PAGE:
That being said, I cringe at the uncanny resemblance between some of Glasser’s descriptions of the Independent Model and the Parochial Model (which he disdained) and our ministry efforts throughout our Amsterdam years. I felt nailed to the wall by these lines in particular:
“Who wants to get ‘used’ and become promotional fodder for Americans to use on their home front? Or worse, who wants to see some of their best lay people leave to start a ‘New Testament church’ with those friendly, American ‘helpers’?”
“Others have broken with the Americans and begun to drift, some into isolated, lonely interiorization of their faith, out of touch with European evangelical church life. Still others have abandoned evangelical Protestantism altogether in order to reaffirm their Europeanness.”
“Many new local churches have been started through this approach, but most of these have never become entirely self-supporting, much less self-propagating. And all of this at what cost in missionary years of service and money and material!”
What’s the take-away? We need humility, reflection, and dialogue! Lots of ongoing humility, ongoing reflection, and ongoing dialogue. Truth be told, I feel that Glasser’s conclusions regarding the American Missionary Presence in Western Europe may be a bit overstated. I suspect that outsiders may play a role which could never be fully replicated by established churches. I prefer to take a generational view of church, where natural life cycles for birth, growth, reproduction, and death occur on a regular basis, under all different kinds of circumstances. I’m also inclined to agree with Jesus’ assessment that “anyone who is not against us if for us” (Mark 9:40). That is: even where things are being done imperfectly, I’m glad that they’re being done.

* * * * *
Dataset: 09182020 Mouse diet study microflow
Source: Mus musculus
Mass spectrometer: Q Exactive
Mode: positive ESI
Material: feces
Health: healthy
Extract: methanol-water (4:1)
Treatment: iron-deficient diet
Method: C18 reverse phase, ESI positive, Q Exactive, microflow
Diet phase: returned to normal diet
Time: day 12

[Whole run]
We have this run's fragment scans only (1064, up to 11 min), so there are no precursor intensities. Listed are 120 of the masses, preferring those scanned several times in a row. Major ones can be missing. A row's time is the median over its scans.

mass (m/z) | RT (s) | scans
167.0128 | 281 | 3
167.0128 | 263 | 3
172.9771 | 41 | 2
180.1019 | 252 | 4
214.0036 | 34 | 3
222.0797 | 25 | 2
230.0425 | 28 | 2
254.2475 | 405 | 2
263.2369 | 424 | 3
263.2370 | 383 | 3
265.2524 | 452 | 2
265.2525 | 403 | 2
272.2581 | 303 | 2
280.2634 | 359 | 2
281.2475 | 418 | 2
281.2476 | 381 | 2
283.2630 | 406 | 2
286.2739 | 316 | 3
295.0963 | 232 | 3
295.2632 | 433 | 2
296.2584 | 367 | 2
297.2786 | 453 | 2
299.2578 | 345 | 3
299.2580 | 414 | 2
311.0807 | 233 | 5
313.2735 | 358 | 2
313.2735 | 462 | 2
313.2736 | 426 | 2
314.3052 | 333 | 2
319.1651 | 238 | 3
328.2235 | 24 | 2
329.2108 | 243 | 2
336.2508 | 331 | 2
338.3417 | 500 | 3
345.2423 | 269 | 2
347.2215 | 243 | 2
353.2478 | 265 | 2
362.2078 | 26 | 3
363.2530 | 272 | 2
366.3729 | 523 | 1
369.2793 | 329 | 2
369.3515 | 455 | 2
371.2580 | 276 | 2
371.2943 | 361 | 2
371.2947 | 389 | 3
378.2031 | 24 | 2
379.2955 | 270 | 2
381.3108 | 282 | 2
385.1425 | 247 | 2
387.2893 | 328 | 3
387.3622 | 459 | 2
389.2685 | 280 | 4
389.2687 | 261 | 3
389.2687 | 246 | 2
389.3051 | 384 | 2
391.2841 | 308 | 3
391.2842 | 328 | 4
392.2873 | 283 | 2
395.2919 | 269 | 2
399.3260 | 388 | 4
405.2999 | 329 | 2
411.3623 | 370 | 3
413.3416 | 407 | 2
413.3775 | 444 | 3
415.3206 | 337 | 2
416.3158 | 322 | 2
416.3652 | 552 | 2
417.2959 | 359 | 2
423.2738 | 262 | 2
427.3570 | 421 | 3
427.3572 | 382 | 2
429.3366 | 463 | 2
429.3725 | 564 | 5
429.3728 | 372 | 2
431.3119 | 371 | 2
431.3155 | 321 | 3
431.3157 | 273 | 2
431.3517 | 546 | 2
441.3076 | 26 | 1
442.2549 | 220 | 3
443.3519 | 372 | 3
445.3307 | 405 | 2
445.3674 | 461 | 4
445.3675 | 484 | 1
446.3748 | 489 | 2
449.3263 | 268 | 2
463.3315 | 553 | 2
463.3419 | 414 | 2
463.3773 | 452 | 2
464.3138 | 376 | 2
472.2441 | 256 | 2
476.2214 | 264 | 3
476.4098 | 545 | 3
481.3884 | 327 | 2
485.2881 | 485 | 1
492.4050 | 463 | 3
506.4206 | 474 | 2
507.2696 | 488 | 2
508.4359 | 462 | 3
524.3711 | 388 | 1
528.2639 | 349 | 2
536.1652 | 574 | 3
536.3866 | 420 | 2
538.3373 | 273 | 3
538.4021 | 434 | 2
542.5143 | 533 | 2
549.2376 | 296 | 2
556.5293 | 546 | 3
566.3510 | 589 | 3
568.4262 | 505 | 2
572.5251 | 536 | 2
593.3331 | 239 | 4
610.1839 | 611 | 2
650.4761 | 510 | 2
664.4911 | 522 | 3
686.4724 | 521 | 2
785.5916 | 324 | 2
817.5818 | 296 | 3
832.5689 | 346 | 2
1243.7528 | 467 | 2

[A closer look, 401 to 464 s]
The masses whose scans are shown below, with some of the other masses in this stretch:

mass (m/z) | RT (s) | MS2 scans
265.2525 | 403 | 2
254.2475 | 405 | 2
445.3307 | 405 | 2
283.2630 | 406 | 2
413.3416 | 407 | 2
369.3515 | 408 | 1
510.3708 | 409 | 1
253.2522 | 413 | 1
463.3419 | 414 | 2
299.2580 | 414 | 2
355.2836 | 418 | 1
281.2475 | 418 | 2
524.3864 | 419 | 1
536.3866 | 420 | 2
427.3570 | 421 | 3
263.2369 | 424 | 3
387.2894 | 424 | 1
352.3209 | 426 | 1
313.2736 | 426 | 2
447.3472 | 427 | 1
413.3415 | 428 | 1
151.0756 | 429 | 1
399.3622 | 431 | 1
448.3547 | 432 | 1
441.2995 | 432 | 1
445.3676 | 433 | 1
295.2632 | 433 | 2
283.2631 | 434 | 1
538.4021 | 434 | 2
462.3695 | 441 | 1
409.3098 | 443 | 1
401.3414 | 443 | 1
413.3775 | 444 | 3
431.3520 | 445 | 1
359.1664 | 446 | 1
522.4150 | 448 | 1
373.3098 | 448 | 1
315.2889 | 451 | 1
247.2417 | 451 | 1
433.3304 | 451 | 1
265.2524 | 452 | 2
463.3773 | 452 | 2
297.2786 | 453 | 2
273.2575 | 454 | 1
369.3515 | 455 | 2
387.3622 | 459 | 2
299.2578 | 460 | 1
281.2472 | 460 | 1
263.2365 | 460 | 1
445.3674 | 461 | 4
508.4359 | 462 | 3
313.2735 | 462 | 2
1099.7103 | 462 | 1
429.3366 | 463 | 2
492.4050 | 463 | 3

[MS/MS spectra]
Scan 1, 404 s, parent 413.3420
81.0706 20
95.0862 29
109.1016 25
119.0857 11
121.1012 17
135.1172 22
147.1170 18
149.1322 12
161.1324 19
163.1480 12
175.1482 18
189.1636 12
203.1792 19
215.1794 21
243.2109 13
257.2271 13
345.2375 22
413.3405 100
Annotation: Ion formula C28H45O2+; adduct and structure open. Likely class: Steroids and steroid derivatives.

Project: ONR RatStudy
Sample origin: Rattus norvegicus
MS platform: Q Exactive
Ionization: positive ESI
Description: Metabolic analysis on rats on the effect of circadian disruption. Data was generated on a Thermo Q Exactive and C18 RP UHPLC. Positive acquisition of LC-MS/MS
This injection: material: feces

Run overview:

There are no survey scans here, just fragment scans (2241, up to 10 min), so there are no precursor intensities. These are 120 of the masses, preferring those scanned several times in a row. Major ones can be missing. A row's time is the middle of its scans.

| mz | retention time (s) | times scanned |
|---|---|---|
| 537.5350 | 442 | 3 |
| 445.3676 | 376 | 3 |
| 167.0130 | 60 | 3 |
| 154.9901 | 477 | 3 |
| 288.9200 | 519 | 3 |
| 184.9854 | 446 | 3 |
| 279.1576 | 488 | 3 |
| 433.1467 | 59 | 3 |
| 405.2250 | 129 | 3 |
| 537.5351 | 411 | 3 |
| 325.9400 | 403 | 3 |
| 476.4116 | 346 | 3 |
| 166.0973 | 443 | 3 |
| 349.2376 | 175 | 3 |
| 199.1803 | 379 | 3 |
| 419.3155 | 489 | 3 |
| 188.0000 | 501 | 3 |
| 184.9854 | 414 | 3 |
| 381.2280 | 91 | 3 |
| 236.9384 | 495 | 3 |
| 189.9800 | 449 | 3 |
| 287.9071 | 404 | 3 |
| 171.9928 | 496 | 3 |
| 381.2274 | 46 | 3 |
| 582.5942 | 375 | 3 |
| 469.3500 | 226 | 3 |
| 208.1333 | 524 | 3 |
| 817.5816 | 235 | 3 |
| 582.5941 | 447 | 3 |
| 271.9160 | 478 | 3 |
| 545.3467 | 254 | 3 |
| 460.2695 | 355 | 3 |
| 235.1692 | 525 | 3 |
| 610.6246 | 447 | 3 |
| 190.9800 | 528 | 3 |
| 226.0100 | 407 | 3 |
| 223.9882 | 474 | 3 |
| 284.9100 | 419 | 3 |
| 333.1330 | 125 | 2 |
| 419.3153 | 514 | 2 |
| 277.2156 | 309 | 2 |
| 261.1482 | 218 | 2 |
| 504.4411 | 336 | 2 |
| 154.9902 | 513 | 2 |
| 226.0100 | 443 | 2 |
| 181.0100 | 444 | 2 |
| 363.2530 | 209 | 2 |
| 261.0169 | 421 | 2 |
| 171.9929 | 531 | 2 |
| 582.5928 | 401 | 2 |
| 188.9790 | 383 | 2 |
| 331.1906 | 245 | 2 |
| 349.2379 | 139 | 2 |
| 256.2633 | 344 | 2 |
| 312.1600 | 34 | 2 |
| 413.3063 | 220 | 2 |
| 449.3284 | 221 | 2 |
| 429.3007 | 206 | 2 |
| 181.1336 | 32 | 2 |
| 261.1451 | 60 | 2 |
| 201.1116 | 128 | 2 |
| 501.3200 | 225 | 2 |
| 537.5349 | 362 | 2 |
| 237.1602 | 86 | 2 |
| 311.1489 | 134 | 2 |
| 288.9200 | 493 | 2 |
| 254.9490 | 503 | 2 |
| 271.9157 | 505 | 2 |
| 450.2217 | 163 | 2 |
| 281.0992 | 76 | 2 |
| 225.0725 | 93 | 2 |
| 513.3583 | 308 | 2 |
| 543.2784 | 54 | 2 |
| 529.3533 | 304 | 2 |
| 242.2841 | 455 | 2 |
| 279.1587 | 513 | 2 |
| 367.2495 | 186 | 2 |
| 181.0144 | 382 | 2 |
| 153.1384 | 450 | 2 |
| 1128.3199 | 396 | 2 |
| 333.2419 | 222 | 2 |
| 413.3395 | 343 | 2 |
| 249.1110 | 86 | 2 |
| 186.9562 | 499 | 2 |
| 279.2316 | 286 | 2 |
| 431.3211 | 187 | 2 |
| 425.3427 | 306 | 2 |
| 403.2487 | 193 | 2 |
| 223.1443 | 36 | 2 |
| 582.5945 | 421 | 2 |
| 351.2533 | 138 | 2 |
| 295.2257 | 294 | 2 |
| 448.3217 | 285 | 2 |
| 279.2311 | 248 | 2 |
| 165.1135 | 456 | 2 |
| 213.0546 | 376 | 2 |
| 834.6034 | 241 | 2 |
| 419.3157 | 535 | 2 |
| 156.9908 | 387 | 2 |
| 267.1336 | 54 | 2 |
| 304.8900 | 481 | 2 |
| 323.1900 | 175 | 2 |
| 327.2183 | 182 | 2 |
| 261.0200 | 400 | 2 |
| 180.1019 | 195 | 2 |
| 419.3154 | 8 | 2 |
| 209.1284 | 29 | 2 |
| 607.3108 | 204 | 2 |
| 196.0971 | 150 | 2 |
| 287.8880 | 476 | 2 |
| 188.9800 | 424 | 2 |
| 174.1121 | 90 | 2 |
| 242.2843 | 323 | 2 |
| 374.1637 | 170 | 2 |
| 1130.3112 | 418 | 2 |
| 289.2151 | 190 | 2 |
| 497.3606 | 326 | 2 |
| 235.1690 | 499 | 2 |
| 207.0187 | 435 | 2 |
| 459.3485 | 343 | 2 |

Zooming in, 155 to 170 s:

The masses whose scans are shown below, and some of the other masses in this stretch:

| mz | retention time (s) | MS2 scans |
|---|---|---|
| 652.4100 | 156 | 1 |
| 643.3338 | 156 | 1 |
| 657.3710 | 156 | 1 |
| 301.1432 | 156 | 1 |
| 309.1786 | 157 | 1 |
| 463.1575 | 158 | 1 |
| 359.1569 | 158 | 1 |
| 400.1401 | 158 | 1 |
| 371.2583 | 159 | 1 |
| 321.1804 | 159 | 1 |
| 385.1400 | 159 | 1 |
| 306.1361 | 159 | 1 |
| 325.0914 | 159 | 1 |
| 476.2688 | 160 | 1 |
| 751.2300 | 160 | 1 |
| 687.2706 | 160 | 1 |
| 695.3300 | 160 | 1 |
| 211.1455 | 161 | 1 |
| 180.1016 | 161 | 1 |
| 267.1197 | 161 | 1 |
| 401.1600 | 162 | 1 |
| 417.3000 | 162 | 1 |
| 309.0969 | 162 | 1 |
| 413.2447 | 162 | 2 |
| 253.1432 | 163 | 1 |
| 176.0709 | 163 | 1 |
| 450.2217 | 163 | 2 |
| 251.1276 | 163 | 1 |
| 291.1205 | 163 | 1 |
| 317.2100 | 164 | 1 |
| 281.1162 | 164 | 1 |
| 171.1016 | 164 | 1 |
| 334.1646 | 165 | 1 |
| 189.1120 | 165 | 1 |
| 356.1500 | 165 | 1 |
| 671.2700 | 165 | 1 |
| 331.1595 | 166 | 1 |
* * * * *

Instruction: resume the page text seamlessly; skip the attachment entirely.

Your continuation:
If I could travel back in time to 2000ish and start “The Amsterdam Project” all over again, I would do quite a few things differently — leaning on many of the same principles Glasser identified. I would go with a significantly-smaller team and actively avoid renting facilities, promoting public events, and casting grand visions until much later in the process (if at all). I would tone down our imagery of villainy and heroism — radically-altering (or expunging from the record!) some of our Amsterdam Project brochures and videos. I would make Dutch our church’s default language of exchange (even when many of the young, Dutch, potential leaders insisted that English brought a fresh perspective that they needed). I would have invested a lot more energy in relationships with churches like Via Nova and the Jeruzalemkerk.
That being said, I would still go. And it would be some level of “church planting.” I choose to believe that God used our Amsterdam years — either in spite of, or perhaps by way of, all the accompanying foibles, failures, and regrets — to help establish His Kingdom on earth as it is in heaven. At the very least, I can confirm that those years accomplished a great deal in my life. And I hope the process will continue in successive lives and ministries. To God is the Kingdom, and the Power, and Glory for ever and ever. Amen.